A hundred and fifty five years ago, the Greeks chose the second son of Queen Victoria to replace their recently deposed king. Alas for any dreams Alfred may have had for a lifetime of sunshine and mousakka, Vicky had other plans. Alf did not get to swap Buckingham Palace for Athens, having instead to settle for being the Duke of Edinburgh. The world is a funny place though. The Greeks’ second choice was grandfather to a young boy, Philip, who would one day trade Athens for Buckingham Palace. He’s still there, serving as the Duke of Edinburgh. The whole episode was part of a great game of European alliances, treaty and politics.
The game continues, and the Greeks and Brits share a new common thread in the 21st century world of Europolitik. Populist movements in both countries promised their electorates the world with wild and implausible promises and, perhaps to their own surprise, suddenly found themselves in power. Charged by the people to deliver undeliverable manifestos. The Greeks faced a tight fiscal deadline to produce the goods and end austerity with improved ‘bailout’ terms. They relied on a policy of blackmailing the EU into giving preferential terms, else they’d commit economic hara kiri. It transpired that the EU is simply not open to blackmail, and that the Greeks were welcome to do as they saw fit. They saw fit to toe the EU line. If the nation could be fed on Humble Pie, their problems would have been solved.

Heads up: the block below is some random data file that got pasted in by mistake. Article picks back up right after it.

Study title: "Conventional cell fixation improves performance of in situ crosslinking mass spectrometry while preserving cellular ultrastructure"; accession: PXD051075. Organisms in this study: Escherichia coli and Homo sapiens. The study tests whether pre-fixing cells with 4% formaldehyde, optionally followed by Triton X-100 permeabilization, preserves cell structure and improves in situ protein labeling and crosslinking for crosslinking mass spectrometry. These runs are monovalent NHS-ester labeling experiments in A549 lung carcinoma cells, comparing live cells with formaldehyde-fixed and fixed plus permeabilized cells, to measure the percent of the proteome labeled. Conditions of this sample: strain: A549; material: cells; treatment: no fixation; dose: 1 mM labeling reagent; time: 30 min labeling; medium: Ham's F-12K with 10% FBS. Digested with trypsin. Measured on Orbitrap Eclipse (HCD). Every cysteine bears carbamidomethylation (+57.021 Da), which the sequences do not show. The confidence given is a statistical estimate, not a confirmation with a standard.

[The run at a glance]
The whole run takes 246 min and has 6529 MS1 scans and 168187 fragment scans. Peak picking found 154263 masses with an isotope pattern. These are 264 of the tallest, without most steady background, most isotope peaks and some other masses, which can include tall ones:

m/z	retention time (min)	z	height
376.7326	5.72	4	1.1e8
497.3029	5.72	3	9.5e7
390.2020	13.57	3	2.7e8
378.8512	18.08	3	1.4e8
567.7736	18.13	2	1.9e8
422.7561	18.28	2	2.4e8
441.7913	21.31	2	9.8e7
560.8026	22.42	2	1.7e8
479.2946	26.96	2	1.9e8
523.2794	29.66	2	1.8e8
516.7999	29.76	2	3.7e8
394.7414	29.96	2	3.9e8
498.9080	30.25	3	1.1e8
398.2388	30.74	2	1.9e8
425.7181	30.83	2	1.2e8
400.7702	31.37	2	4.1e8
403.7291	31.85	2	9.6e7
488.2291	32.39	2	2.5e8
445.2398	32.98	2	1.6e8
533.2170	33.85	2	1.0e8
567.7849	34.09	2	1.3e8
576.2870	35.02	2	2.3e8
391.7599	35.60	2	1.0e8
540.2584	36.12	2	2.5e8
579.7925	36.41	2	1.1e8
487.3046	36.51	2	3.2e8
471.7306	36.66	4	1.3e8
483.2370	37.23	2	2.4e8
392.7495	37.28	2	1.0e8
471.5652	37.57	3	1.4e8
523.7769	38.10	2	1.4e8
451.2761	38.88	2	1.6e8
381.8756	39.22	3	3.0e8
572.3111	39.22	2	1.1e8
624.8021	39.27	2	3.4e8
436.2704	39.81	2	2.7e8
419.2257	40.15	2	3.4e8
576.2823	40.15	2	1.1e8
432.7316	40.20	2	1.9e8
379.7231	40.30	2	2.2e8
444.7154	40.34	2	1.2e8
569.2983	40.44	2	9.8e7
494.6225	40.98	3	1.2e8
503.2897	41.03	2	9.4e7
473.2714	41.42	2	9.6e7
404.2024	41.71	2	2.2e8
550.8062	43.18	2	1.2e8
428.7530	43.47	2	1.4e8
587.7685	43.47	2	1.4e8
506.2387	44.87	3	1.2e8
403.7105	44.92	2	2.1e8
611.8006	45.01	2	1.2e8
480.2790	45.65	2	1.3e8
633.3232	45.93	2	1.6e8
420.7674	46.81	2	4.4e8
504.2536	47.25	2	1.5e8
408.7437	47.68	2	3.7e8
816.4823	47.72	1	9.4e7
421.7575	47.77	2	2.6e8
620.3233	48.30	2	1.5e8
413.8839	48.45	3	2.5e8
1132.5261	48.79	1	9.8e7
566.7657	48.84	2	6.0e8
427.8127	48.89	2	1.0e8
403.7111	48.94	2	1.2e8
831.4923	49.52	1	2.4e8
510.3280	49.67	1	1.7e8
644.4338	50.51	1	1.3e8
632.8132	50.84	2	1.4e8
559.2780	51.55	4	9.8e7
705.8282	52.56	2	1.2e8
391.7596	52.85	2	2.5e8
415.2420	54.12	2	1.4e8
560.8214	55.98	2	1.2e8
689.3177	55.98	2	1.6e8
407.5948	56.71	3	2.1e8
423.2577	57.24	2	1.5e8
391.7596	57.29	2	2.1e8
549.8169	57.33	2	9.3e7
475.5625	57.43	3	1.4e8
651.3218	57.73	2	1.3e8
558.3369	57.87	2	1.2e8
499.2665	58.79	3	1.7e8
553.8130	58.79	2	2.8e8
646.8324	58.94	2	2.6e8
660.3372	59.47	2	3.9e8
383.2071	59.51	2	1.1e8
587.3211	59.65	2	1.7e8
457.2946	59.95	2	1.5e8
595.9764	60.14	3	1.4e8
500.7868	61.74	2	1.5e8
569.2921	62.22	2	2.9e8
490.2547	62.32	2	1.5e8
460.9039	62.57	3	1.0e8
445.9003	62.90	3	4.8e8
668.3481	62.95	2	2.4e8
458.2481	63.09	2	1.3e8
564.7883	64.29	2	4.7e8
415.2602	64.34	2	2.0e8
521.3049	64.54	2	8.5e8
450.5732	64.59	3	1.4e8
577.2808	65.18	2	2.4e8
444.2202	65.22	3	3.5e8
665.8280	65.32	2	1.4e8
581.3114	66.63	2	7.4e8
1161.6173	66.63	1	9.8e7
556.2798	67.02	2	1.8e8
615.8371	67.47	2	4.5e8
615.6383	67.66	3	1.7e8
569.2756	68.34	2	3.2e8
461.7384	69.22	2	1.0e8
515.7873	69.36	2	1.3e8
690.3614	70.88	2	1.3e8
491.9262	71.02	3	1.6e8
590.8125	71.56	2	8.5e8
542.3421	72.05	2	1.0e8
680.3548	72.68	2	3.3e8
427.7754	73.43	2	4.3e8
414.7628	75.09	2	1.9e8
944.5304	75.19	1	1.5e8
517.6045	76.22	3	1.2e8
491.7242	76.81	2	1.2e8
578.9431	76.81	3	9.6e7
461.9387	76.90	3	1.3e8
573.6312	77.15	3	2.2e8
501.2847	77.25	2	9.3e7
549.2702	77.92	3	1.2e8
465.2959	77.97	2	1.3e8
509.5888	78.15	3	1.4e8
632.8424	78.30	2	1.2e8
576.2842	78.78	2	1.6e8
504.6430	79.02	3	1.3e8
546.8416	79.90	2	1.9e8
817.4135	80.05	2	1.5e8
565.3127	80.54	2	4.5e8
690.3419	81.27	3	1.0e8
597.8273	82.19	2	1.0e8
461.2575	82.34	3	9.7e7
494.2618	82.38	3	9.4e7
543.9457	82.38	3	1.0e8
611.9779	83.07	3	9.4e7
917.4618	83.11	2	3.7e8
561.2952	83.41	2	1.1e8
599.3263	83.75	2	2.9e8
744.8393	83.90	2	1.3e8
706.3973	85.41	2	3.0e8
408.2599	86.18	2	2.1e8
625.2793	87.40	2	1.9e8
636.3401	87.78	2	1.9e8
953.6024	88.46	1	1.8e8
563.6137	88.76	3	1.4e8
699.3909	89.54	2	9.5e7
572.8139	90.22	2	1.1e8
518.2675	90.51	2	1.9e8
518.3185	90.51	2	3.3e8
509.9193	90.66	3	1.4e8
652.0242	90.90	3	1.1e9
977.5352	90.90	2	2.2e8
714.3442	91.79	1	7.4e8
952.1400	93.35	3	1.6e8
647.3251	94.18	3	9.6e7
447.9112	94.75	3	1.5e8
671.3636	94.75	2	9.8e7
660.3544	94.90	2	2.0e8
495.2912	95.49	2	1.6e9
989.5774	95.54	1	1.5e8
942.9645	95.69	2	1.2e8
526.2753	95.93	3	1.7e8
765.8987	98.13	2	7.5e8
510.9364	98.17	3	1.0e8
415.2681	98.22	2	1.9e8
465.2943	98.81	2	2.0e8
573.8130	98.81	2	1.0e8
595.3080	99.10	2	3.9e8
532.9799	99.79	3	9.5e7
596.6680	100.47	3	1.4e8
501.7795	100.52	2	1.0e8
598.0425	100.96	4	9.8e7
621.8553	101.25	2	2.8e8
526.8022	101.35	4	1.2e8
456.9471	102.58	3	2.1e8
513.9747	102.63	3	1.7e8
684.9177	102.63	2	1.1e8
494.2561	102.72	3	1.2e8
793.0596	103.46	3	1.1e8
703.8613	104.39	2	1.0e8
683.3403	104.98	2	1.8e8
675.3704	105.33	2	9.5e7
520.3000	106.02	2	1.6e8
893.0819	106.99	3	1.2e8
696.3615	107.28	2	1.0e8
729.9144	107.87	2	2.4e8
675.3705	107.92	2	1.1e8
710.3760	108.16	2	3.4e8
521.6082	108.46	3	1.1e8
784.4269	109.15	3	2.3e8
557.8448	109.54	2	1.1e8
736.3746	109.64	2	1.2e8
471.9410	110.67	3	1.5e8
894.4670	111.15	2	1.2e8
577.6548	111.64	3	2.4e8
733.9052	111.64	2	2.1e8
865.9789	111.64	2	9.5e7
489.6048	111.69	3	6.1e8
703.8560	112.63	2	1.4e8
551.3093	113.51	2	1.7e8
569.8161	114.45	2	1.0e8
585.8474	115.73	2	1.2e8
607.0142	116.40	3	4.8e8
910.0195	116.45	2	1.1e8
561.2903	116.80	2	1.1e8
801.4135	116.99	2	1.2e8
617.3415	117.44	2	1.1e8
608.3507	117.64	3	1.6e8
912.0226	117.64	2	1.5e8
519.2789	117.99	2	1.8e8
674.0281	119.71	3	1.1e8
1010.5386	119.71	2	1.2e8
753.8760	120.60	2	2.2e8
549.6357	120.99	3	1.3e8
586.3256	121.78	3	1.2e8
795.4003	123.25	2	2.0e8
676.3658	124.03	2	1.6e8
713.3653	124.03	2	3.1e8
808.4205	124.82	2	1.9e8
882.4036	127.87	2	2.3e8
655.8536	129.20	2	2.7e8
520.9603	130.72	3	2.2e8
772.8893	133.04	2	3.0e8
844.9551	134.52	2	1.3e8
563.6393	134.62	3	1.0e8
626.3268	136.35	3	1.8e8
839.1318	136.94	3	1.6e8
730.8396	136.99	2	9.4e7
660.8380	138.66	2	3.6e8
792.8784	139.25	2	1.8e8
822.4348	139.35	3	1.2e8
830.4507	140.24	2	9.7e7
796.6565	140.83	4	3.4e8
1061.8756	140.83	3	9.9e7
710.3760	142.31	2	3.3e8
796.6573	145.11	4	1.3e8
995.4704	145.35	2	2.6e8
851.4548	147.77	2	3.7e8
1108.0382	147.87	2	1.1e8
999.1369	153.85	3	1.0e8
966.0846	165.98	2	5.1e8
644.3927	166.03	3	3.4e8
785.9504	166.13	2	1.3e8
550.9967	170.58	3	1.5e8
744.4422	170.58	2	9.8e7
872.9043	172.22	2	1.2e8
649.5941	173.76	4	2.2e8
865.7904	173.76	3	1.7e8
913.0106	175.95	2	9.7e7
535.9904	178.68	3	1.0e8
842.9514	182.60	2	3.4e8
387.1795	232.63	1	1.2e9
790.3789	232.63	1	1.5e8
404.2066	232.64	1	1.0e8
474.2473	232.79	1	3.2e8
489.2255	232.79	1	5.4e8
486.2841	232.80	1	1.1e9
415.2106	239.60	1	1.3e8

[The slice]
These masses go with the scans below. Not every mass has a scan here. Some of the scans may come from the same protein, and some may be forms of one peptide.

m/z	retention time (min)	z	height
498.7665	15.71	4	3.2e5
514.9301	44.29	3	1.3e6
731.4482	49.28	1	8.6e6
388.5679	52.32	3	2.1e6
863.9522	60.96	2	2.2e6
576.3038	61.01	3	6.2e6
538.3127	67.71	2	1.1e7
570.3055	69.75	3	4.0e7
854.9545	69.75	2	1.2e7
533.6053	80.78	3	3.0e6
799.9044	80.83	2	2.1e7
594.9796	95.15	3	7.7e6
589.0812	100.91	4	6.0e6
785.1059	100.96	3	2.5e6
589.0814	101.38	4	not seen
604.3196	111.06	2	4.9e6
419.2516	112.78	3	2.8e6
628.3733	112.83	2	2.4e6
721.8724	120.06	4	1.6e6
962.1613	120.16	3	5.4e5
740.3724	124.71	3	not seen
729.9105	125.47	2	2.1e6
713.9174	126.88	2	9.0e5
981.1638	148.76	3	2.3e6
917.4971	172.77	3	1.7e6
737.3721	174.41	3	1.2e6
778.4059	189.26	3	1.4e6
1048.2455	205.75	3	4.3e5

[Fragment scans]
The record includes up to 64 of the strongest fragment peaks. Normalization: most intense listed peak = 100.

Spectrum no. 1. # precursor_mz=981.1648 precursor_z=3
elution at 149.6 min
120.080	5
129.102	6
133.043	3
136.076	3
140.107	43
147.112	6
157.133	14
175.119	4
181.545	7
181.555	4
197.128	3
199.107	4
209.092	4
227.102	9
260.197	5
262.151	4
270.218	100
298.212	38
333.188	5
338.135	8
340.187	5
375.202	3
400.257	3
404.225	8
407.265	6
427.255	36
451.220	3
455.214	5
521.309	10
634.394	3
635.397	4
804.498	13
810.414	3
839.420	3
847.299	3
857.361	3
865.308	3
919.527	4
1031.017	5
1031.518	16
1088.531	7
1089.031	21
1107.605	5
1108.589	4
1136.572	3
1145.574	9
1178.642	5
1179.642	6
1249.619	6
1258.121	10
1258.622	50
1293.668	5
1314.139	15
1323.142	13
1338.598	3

Brexit is failing for many of the same reasons. Which will collapse first, Brexit negotiations or the government, is a tough call. A second referendum is more likely by the day. Even if you choose to overlook the lies told in the run up to the referendum, the increasingly apparent involvement of Russia in social media and the general ignorance of the voting public, it will soon not be possible to overlook the most glaring problem that Brexit faces. The Brexiters cannot deliver on their promises. They can’t get anything that even slightly resembles them. They are headed for catastrophe. The Remain side, and the UK’s economy and social fabric have just one obstacle stopping us from exiting Brexit. Time.